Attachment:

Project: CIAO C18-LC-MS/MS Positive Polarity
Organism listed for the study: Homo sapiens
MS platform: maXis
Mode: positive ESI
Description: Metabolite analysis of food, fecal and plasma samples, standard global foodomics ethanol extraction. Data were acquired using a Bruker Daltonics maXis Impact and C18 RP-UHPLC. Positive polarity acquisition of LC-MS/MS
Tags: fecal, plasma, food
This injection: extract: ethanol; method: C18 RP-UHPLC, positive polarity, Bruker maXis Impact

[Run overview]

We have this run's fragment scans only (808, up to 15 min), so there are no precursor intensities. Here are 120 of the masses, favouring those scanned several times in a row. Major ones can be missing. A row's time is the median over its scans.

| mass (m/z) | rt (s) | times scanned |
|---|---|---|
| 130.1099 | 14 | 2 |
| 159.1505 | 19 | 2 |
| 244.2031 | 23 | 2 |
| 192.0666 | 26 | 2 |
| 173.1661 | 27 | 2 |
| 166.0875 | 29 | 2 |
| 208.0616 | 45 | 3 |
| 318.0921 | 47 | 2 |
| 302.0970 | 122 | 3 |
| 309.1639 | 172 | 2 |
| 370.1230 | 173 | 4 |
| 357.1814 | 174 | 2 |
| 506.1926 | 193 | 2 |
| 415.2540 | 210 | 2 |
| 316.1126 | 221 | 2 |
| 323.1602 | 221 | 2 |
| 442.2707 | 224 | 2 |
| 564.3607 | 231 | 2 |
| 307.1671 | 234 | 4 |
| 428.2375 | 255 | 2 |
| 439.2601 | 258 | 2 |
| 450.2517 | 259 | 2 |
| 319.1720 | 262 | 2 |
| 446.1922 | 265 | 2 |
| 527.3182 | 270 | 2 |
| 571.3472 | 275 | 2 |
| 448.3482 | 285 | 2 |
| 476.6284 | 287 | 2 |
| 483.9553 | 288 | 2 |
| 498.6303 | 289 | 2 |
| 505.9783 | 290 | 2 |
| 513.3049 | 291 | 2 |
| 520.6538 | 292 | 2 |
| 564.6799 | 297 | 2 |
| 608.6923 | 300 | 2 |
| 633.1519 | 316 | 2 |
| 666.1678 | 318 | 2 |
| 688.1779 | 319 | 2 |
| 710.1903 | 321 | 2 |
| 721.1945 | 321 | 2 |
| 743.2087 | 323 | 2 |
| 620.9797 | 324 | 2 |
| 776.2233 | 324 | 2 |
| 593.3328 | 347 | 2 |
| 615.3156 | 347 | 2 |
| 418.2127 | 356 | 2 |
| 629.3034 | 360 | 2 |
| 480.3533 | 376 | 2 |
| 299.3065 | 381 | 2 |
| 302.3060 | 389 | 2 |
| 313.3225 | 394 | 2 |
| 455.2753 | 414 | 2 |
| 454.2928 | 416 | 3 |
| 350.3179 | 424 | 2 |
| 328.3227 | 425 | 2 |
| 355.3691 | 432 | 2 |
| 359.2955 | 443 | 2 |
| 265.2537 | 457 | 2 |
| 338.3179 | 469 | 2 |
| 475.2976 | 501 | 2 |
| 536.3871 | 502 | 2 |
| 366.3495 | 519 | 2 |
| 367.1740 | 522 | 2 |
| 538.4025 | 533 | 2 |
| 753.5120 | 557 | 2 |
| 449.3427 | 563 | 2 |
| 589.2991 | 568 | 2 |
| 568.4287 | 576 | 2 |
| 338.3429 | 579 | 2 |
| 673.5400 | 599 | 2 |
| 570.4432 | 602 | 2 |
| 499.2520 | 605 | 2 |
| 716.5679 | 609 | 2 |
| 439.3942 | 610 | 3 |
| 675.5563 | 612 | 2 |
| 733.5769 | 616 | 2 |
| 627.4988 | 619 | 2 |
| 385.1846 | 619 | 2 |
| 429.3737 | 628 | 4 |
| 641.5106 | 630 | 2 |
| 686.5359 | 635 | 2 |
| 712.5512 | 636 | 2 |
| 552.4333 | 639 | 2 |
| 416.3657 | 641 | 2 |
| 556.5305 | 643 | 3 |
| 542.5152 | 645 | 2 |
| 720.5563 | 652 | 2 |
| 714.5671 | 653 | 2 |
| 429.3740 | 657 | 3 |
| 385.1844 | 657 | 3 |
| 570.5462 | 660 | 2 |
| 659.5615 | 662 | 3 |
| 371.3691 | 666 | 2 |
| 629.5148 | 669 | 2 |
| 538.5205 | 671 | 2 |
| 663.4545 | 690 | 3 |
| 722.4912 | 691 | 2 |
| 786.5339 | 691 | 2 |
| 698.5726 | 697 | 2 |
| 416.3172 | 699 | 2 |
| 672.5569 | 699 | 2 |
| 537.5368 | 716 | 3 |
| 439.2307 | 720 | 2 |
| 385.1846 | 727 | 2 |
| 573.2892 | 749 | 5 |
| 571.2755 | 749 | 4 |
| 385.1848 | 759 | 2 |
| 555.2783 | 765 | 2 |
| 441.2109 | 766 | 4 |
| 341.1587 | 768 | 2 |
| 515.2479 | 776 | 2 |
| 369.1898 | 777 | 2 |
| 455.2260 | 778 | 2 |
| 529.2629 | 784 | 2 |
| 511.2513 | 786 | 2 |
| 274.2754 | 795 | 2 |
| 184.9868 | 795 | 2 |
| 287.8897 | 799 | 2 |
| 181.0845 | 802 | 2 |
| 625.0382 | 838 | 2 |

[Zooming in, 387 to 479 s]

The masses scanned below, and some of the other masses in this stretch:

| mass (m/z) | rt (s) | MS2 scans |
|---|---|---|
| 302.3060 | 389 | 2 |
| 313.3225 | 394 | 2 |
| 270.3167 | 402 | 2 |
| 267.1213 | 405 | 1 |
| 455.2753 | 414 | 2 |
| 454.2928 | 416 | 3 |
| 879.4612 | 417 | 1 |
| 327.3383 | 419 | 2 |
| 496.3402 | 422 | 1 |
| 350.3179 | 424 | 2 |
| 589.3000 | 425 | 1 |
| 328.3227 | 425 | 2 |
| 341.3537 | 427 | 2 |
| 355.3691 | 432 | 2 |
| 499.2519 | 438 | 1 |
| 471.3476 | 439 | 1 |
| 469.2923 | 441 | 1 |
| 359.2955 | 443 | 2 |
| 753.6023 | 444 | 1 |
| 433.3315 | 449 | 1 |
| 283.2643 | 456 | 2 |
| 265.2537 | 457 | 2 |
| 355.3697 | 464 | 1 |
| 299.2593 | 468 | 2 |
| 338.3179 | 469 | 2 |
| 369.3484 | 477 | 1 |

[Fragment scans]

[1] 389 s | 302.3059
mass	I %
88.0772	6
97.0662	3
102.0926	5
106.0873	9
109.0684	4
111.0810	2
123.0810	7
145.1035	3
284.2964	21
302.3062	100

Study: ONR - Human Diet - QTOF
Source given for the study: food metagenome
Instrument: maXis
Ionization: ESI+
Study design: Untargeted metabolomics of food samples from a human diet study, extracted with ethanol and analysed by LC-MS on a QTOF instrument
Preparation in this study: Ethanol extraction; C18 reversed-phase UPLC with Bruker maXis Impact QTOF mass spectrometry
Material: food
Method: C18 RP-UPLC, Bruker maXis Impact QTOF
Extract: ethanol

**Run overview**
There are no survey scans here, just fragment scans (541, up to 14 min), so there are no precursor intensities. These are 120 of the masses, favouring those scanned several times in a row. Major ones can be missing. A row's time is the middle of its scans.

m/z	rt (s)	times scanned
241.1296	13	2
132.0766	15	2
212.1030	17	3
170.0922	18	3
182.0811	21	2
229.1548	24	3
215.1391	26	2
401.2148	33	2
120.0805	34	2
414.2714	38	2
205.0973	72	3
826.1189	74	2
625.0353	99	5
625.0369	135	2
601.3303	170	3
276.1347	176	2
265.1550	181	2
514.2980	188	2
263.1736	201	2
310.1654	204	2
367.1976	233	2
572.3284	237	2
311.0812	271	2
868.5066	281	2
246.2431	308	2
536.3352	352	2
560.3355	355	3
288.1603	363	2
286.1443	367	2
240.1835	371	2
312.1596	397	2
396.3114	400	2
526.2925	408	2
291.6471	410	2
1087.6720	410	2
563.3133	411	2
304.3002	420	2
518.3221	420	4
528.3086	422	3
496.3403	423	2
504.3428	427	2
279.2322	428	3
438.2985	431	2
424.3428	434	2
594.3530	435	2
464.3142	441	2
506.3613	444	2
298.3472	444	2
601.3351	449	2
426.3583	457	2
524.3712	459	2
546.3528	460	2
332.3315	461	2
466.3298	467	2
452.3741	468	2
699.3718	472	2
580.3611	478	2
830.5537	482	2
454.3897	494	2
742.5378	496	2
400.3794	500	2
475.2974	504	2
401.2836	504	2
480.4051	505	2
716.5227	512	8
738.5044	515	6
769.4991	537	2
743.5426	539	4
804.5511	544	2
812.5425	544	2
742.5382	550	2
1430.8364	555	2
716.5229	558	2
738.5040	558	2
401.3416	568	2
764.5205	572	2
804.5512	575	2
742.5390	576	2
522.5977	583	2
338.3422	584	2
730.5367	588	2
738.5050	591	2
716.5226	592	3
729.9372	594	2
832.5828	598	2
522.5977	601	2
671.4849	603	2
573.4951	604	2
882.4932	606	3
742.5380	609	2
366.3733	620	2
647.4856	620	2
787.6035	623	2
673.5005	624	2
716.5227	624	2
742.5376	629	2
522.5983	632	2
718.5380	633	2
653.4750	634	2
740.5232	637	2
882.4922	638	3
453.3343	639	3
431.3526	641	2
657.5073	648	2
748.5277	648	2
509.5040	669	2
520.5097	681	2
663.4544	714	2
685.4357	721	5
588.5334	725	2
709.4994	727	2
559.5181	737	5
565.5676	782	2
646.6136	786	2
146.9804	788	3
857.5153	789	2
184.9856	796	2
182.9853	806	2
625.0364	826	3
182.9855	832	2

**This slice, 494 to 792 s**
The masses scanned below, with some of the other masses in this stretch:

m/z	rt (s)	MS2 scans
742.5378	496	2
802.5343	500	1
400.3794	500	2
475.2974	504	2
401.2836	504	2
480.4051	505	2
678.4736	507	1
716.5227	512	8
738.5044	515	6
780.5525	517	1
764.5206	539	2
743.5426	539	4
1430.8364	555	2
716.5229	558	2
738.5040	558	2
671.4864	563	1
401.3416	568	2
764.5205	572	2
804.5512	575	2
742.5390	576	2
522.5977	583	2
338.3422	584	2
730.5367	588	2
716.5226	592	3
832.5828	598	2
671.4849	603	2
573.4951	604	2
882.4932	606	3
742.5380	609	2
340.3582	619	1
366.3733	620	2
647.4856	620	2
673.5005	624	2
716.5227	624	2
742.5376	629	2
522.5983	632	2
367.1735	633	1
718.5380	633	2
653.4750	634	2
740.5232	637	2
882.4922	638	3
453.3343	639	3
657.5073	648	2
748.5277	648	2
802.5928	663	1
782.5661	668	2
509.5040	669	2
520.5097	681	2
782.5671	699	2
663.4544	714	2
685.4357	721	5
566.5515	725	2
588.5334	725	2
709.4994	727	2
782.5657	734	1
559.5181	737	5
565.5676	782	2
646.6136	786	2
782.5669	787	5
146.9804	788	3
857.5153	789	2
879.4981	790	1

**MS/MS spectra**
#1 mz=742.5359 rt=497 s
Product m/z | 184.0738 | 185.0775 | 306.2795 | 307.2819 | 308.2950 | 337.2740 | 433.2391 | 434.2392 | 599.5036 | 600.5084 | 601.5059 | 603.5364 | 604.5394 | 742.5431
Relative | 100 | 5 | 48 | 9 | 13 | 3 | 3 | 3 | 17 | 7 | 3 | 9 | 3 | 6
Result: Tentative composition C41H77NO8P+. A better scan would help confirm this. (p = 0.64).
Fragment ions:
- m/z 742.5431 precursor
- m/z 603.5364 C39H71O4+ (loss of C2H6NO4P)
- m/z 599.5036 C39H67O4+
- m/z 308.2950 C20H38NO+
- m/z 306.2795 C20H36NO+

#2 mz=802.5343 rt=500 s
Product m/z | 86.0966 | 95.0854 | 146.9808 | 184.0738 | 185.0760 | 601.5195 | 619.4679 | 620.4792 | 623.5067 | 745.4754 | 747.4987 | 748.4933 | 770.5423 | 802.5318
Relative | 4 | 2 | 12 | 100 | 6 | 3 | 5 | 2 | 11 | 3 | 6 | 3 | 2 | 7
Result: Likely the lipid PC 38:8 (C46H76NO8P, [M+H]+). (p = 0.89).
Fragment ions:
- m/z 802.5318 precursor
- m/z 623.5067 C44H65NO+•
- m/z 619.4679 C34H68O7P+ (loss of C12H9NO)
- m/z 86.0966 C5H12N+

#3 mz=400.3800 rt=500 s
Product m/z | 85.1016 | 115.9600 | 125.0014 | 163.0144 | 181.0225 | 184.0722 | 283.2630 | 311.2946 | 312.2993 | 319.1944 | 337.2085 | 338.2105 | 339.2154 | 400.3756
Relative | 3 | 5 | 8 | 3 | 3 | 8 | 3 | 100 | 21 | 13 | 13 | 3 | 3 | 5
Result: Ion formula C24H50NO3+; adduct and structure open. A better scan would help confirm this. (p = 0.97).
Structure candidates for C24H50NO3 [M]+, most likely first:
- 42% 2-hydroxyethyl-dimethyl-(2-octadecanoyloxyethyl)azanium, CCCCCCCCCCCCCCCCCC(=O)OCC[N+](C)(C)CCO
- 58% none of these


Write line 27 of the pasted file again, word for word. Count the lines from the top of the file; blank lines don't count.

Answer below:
| 323.1602 | 221 | 2 |